Phil Bulman, Senior Consultant, Vendigital
In our current climate like never before, businesses cannot afford to stand still but must constantly adapt to the changing environment. Change however, involves risk, and the tendency is for business owners and investors to rely on leadership and experience from within the industry. The general perception is that a ‘safe pair of hands’ is needed to minimise risk, usually seeking expertise that is proven within the industry. The mantra is ‘sector is best’, based on the flawed belief that sector knowledge will lead to optimum performance.
A fresh mind
There is a however a strong case that fresh non-sector input, to drive change and create business growth, is much lower risk than is perceived. Expertise from outside the industry can be much more alert to external threats and opportunities.
Examples of this fresh approach and the success it brings litter corporate history, but before we look at this, let us examine some of the causes.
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Whether it is the failure of high street businesses like HMV and Jessops, seemingly failing to adapt to new buying methods (downloading & streaming)or Nokia struggling to adapt to the smart phone phenomenon, new disruptive technologies have led to some of the biggest changes in how businesses operate.
Globalisation has also caused challenges for many businesses, with recent examples in Renault and Peugeot Citroen both reporting big losses, largely attributed to their reliance on a stagnant and highly competitive European market and falling behind in the critical new growth markets of China, Brazil and the US.
It is challenges like these and the ability to identify and adapt or even lead the inevitable change that is critical to a business’ success.
Outside expertise has the advantage of not being wedded to the culture of the industry and ‘the way we do things’. They can review operations objectively, without being blinkered or emotionally attached to anything.
This enables them to take tough decisions that are often needed in business. For instance, Lou Gerstner was recruited to turn around IBM, after senior roles in very different companies, (McKinsey & Co, American Express and RJR Nabisco). Gerstner took the tough decision to kill the OS/2 operating system, which IBM had been developing for ten years.
Similarly, Finnish mobile device hardware manufacturer Nokia had become complacent because of its market dominance. It had a corporate culture that lavished funds on research, but squandered opportunities to bring the innovations it produced to market. It appointed Canadian Steve Elop, from Microsoft, a software company, as its first non-Finnish chief executive. Elop quickly stopped development of its aged Symbian operating system, as well as MeGo, a replacement. He had a new range of handsets in the market to compete with the iPhone, using Microsoft Windows operating system within a year. This was faster than either of the competing axed software platforms could have achieved.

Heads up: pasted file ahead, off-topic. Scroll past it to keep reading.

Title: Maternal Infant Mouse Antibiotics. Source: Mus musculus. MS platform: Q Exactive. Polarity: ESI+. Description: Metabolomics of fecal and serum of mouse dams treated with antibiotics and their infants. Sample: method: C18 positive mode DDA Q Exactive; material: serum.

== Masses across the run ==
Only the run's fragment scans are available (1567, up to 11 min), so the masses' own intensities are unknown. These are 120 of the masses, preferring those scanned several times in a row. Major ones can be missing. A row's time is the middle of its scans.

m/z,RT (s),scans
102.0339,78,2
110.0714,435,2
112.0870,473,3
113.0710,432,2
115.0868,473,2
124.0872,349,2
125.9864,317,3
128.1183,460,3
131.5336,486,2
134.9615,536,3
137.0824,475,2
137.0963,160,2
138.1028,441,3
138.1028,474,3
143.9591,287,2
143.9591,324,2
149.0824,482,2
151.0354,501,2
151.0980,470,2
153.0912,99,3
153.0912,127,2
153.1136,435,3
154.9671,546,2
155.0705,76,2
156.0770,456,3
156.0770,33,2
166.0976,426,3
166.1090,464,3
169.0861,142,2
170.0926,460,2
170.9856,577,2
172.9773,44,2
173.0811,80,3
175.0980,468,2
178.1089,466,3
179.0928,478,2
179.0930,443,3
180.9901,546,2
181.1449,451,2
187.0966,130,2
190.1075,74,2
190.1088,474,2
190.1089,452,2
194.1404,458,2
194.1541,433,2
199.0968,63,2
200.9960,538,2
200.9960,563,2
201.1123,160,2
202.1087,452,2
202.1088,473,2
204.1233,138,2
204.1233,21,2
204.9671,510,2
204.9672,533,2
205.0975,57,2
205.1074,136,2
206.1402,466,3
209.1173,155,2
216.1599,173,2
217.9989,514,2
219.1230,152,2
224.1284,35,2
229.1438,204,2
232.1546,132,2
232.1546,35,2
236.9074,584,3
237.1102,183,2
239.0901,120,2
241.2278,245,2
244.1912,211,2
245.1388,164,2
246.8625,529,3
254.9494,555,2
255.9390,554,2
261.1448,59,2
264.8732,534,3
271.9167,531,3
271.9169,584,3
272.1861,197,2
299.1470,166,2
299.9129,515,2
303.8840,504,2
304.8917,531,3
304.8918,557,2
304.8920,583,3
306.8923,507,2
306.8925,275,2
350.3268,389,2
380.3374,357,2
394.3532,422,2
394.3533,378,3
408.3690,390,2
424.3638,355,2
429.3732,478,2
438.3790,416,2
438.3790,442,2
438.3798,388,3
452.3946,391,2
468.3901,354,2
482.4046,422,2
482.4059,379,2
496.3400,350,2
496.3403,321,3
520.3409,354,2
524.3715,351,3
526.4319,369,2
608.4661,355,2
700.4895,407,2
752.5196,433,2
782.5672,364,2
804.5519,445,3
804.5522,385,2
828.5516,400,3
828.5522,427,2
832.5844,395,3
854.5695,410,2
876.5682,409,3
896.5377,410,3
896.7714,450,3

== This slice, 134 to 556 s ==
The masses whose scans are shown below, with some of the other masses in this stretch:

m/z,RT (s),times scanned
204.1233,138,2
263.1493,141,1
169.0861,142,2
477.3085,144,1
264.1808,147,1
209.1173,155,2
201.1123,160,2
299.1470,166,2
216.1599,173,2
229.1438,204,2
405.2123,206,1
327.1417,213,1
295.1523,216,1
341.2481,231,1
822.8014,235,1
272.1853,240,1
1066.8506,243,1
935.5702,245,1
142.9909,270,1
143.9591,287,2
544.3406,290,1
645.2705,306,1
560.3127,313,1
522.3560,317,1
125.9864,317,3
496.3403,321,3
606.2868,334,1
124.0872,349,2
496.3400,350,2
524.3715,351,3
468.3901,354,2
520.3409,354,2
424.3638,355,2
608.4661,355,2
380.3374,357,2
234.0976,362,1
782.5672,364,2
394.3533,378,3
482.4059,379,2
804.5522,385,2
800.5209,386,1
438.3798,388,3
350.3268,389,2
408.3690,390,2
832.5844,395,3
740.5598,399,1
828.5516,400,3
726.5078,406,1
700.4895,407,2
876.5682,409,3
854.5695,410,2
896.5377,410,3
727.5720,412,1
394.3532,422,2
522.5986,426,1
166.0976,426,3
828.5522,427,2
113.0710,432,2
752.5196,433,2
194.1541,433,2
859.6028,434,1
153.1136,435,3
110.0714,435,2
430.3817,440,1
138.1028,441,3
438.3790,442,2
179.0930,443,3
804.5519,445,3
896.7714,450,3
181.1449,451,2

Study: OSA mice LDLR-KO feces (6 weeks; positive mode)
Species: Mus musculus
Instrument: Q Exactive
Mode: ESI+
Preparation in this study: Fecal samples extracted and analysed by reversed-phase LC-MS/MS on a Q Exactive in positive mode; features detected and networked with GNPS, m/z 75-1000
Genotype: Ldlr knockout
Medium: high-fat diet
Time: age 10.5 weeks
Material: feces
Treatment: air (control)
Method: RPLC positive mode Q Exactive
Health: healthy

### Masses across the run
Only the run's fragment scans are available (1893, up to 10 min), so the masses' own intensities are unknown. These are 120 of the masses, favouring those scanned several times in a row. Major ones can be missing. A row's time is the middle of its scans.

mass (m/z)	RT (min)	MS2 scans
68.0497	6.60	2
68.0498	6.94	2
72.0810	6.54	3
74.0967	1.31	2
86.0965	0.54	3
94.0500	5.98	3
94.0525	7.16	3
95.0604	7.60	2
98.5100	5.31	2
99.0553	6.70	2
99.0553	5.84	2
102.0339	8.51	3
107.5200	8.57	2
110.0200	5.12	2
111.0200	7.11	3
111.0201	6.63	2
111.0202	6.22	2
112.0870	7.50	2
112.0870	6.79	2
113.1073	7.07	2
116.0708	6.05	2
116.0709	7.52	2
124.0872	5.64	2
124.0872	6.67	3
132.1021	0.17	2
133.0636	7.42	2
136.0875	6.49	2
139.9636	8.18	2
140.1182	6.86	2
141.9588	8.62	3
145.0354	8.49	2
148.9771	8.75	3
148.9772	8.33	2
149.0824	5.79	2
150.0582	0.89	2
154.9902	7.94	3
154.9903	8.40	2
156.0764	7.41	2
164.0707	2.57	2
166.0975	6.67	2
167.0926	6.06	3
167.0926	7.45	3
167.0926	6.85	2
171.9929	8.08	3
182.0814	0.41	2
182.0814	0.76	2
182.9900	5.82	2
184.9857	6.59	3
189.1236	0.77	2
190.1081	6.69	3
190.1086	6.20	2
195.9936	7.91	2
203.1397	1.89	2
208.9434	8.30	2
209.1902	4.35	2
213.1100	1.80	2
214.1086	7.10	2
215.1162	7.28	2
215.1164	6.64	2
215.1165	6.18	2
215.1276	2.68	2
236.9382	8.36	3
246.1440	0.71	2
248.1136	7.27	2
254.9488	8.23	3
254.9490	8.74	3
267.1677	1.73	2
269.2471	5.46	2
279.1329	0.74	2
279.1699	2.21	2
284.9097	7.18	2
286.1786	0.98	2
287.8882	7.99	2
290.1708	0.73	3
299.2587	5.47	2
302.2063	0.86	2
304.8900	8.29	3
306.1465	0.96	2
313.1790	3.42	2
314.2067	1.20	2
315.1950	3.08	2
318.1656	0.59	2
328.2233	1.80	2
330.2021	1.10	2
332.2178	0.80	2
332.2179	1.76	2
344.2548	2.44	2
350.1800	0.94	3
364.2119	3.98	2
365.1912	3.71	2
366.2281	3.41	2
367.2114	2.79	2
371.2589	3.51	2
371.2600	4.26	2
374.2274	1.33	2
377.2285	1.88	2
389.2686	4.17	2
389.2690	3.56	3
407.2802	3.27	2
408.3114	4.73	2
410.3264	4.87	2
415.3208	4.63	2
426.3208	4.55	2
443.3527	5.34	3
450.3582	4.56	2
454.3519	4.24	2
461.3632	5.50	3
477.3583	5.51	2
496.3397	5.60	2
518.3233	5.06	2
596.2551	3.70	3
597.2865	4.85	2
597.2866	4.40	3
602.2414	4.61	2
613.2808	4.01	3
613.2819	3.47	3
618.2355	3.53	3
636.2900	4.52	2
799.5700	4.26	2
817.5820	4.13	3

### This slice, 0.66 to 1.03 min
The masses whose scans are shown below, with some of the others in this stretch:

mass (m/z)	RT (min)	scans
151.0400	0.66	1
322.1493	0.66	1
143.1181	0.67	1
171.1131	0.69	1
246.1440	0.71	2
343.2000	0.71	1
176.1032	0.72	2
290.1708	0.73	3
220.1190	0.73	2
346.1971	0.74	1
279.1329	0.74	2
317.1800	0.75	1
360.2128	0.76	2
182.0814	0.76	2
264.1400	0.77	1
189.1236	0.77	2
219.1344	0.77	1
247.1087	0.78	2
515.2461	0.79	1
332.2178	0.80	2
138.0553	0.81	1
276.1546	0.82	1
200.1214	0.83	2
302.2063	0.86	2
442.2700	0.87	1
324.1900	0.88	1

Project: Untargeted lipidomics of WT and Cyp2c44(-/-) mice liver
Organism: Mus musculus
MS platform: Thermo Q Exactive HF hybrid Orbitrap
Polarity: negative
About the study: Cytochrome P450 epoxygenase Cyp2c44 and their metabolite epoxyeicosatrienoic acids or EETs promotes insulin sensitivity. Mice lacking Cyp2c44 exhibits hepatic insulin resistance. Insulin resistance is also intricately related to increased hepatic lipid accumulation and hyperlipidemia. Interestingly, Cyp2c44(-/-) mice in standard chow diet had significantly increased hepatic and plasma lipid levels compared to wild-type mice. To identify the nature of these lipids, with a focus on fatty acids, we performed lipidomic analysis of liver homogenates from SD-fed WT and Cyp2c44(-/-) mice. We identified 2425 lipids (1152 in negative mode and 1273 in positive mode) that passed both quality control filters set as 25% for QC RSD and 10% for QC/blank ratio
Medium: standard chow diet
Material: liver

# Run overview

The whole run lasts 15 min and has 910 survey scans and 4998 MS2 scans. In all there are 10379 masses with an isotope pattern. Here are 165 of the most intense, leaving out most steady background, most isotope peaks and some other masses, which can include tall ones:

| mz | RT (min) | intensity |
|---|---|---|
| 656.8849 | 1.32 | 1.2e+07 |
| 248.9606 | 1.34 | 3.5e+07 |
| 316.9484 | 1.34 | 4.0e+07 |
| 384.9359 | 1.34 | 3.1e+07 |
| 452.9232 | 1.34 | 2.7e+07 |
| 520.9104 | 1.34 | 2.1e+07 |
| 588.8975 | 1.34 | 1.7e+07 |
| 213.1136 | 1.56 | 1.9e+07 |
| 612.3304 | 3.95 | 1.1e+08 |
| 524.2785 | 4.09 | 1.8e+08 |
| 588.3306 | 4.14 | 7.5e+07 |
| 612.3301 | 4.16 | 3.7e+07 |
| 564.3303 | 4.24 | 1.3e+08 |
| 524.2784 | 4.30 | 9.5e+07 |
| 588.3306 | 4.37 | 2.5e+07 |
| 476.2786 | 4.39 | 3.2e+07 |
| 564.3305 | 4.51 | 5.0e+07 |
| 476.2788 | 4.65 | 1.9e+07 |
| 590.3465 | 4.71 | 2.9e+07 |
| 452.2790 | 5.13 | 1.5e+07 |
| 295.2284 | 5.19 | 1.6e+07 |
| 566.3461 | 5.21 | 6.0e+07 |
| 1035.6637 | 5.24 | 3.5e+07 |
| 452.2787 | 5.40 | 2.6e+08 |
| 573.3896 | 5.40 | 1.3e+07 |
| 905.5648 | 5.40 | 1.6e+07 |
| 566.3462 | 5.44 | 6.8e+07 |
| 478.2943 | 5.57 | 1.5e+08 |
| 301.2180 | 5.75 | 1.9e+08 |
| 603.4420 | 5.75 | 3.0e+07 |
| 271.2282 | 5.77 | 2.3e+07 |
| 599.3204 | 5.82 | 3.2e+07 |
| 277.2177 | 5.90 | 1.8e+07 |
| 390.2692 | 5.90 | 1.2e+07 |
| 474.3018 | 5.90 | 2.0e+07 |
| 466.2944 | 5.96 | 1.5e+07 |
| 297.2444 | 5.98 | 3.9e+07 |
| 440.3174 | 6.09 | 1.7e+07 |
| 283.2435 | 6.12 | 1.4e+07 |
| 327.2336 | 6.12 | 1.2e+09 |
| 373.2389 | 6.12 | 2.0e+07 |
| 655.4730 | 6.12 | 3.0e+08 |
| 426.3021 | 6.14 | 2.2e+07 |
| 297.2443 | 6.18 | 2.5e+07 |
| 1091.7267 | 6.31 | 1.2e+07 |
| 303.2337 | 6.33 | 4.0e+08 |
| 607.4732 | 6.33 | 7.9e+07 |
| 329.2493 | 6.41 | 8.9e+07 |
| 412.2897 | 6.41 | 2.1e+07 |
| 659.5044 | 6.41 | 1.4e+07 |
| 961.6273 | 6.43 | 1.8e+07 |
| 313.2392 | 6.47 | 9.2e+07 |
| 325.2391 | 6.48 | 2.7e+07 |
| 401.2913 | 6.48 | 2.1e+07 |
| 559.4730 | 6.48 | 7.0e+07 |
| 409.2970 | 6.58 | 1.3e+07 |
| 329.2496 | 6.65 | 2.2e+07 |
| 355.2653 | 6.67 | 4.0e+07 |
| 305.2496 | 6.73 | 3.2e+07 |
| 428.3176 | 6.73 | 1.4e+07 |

There are many examples where non-sector leadership has led to a fresh perspective on the sector and development of new direction and opportunities.
Sergio Marchionne, the current CEO of Chrysler and FIAT, who is credited with both companies turnaround was a lawyer, working at Deloitte and 18 years running laboratory testing and inspection companies before being given the top job at FIAT.
His fresh approach removed bureaucracy and focussed the ailing FIAT business on developing markets and profitability. His global approach, led to alliances with Chery Motors in China, TATA motors in India and turned FIAT from 17 quarters of reported losses to sustained profit.
The Power of success
A common theme that links the high performing individuals is success. Concerned about the risk that is inherent in making big change, investors and owners have been looking to proven sector experts to lead the business forward. Rather than focussing on sector knowledge to reduce risk when considering changes in a business, an emphasis on successful people whose perspectives and insights have been proven in other sectors, should give confidence.
Outside expertise are well placed to introduce new ways of working that are required to deliver competitive advantage and seize opportunities for new ways of growing the business.
High performing businesses will increasingly have high performing resources at all levels in a business, making use of non-sector experience and external insights to make the big changes.
Phil Bulman, Senior Consultant, Vendigital
Phil is responsible for the leadership of major client engagements. With 10 years’ experience in diverse roles within operations, design and development, supply chain and procurement, Phil is well placed to advise and lead major supply chain transformations, new product development programmes and cost reduction activities.
Phil’s background in design and manufacture means that he is often included in product development and value engineering programmes, as well as new supplier assessment and implementation programmes. Phil heads up Vendigital’s activities in private equity, and has experience in client engagements across the UK, Europe, USA and Asia.